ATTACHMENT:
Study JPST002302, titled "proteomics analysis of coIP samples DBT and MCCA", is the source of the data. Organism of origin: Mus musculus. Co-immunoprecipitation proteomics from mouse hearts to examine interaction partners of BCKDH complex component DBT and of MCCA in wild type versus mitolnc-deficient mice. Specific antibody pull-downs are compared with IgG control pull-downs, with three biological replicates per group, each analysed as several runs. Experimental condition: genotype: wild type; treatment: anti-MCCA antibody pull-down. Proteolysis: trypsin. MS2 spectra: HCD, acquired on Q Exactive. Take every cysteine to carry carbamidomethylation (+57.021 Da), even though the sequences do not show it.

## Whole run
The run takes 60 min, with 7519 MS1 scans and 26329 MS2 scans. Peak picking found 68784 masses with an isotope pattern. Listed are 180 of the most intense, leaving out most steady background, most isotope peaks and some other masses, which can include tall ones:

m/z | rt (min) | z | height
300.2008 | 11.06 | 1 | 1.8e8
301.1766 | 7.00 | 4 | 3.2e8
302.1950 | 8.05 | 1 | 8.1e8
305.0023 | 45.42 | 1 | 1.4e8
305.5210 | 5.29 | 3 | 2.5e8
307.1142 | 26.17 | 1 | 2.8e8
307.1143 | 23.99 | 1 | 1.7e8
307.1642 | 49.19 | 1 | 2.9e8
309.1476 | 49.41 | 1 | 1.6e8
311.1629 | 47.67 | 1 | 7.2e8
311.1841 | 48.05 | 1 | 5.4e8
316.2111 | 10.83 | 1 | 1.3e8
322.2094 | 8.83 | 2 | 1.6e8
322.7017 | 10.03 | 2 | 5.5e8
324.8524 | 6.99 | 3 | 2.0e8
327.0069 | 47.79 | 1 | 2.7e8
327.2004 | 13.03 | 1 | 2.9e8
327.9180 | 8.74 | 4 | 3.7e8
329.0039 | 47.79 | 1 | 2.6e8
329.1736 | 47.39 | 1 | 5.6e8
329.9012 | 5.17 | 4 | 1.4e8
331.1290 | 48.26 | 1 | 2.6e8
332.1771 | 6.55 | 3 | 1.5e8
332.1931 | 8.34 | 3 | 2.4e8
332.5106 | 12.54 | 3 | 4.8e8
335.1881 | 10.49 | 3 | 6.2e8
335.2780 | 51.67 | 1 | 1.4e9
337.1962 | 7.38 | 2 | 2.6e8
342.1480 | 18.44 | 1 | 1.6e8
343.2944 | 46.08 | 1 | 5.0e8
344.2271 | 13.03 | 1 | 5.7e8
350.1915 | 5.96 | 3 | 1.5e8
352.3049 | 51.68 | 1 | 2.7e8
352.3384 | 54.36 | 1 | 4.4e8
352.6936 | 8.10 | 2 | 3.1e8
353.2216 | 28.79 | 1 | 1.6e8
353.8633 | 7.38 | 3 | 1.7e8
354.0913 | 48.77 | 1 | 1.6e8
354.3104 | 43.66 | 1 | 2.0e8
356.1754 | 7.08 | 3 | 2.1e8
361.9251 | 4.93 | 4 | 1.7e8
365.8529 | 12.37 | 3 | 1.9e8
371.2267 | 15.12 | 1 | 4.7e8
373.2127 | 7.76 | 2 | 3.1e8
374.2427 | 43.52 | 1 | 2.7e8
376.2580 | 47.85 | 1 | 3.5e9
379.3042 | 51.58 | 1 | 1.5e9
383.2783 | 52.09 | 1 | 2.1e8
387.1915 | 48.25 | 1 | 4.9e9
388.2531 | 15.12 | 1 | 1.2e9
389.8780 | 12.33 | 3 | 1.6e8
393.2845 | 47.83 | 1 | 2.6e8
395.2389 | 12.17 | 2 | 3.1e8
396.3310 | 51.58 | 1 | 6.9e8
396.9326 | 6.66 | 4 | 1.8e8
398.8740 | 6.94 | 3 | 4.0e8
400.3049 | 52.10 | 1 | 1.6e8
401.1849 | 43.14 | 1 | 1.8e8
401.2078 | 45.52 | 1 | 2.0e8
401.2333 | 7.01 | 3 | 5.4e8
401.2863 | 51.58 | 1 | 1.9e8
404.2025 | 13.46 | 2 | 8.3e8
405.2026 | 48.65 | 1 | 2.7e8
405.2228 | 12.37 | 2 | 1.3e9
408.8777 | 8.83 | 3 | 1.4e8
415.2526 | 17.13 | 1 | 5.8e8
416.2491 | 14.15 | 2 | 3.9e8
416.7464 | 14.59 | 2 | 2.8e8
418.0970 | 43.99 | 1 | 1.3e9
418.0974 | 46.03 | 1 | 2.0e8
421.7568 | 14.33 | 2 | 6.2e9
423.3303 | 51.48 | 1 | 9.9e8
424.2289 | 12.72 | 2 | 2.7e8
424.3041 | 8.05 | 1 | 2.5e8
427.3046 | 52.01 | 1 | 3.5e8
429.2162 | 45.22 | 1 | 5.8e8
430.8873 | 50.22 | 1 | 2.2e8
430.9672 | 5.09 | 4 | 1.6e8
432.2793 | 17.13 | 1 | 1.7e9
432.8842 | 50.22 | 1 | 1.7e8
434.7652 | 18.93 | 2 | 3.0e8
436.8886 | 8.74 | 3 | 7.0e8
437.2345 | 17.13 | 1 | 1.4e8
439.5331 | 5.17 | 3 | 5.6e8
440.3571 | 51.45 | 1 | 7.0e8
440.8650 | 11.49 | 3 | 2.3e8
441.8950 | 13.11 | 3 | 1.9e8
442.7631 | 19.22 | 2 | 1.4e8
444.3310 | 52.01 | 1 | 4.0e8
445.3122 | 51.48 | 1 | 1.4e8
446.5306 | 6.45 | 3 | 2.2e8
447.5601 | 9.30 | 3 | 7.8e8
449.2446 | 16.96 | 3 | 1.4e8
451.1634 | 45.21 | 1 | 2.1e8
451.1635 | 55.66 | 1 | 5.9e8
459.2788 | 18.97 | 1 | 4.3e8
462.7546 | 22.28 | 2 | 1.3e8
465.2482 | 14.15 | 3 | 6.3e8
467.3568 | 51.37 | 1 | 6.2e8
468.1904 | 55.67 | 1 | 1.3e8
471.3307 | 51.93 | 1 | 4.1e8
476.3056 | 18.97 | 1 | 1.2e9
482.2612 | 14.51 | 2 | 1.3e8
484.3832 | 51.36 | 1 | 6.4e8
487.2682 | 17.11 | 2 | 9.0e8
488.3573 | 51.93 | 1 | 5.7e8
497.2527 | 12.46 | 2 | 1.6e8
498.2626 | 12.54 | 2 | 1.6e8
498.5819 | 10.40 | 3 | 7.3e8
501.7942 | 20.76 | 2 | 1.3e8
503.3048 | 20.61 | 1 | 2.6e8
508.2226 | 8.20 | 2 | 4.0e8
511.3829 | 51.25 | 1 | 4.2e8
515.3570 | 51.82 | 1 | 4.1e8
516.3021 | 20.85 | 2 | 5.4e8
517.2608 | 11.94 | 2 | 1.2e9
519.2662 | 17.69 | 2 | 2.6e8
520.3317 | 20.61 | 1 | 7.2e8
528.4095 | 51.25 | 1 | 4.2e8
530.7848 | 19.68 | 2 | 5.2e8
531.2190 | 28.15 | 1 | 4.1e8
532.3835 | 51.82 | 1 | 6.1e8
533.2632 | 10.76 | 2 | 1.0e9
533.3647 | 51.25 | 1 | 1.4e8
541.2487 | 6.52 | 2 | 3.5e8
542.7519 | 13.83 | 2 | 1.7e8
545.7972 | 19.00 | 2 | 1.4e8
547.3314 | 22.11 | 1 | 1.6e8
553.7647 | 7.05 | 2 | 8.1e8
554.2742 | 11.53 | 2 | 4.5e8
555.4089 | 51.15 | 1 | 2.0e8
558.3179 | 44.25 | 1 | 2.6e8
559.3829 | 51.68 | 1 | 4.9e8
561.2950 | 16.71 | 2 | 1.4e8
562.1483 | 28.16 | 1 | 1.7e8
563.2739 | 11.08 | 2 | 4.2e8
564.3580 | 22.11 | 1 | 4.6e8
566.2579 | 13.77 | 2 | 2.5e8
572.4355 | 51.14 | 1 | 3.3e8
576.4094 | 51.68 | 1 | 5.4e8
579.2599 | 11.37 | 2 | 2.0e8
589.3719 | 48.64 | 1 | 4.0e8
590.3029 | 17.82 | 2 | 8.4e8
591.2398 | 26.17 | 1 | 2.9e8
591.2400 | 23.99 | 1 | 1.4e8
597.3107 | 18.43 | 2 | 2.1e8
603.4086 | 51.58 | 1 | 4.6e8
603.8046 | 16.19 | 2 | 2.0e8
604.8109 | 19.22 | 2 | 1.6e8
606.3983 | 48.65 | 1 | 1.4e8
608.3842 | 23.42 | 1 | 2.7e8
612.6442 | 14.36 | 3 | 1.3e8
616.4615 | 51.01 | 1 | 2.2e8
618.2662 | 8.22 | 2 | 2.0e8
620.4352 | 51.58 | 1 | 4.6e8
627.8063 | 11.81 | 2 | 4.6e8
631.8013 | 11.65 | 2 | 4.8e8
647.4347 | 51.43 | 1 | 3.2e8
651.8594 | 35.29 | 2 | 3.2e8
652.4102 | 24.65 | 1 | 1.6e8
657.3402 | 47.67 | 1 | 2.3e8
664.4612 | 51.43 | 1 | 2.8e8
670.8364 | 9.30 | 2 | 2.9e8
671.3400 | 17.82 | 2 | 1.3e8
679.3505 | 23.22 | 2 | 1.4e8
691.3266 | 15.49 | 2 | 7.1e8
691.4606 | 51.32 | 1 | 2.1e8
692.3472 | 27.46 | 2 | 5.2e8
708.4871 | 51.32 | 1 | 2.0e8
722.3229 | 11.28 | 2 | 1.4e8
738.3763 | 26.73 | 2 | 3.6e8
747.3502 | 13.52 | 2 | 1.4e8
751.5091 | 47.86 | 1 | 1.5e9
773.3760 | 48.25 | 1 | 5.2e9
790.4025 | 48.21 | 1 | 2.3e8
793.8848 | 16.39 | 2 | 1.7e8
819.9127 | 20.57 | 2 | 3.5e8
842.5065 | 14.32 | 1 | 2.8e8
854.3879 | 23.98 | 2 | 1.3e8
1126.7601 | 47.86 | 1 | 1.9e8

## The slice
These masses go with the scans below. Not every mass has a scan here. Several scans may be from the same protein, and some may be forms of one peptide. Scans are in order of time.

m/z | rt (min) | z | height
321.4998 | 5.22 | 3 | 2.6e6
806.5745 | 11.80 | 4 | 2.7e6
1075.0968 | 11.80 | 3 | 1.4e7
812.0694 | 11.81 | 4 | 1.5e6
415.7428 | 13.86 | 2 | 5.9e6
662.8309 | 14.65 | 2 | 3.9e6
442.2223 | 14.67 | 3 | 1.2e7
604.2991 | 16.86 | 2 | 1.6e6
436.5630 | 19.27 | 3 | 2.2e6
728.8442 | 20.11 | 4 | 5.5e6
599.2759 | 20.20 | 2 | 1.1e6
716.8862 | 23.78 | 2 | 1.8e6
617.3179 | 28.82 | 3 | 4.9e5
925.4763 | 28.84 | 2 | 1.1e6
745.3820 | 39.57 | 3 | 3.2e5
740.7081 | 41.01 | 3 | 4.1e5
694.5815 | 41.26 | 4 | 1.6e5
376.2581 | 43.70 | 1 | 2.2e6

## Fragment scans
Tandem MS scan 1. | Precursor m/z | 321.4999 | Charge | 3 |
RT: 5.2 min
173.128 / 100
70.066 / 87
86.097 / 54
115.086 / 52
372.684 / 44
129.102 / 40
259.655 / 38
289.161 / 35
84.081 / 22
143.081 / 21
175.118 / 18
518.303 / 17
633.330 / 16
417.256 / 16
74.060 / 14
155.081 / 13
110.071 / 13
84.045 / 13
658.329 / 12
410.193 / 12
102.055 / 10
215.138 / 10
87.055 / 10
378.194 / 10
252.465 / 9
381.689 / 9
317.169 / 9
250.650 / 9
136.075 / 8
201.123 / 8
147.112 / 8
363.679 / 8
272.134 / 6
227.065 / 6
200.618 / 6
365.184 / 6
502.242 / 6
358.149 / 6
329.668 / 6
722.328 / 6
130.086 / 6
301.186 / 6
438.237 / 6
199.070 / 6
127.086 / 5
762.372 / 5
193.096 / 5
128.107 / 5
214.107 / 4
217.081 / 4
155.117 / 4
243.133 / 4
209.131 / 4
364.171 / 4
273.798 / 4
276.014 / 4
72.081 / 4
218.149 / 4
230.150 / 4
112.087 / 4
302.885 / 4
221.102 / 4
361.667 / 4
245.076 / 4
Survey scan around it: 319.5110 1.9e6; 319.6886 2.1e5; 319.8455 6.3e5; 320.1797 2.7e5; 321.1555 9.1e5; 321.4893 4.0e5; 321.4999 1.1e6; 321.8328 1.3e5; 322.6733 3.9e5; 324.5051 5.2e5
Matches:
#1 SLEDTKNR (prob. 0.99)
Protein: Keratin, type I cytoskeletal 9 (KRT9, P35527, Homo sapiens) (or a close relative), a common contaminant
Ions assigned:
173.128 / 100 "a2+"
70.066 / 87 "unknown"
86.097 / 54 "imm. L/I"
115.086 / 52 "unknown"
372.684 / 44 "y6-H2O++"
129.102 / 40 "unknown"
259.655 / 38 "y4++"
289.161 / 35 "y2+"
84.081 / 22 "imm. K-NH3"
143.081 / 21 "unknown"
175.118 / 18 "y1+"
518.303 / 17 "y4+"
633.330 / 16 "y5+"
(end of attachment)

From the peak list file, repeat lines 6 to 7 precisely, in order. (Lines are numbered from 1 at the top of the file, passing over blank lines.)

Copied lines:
301.1766 | 7.00 | 4 | 3.2e8
302.1950 | 8.05 | 1 | 8.1e8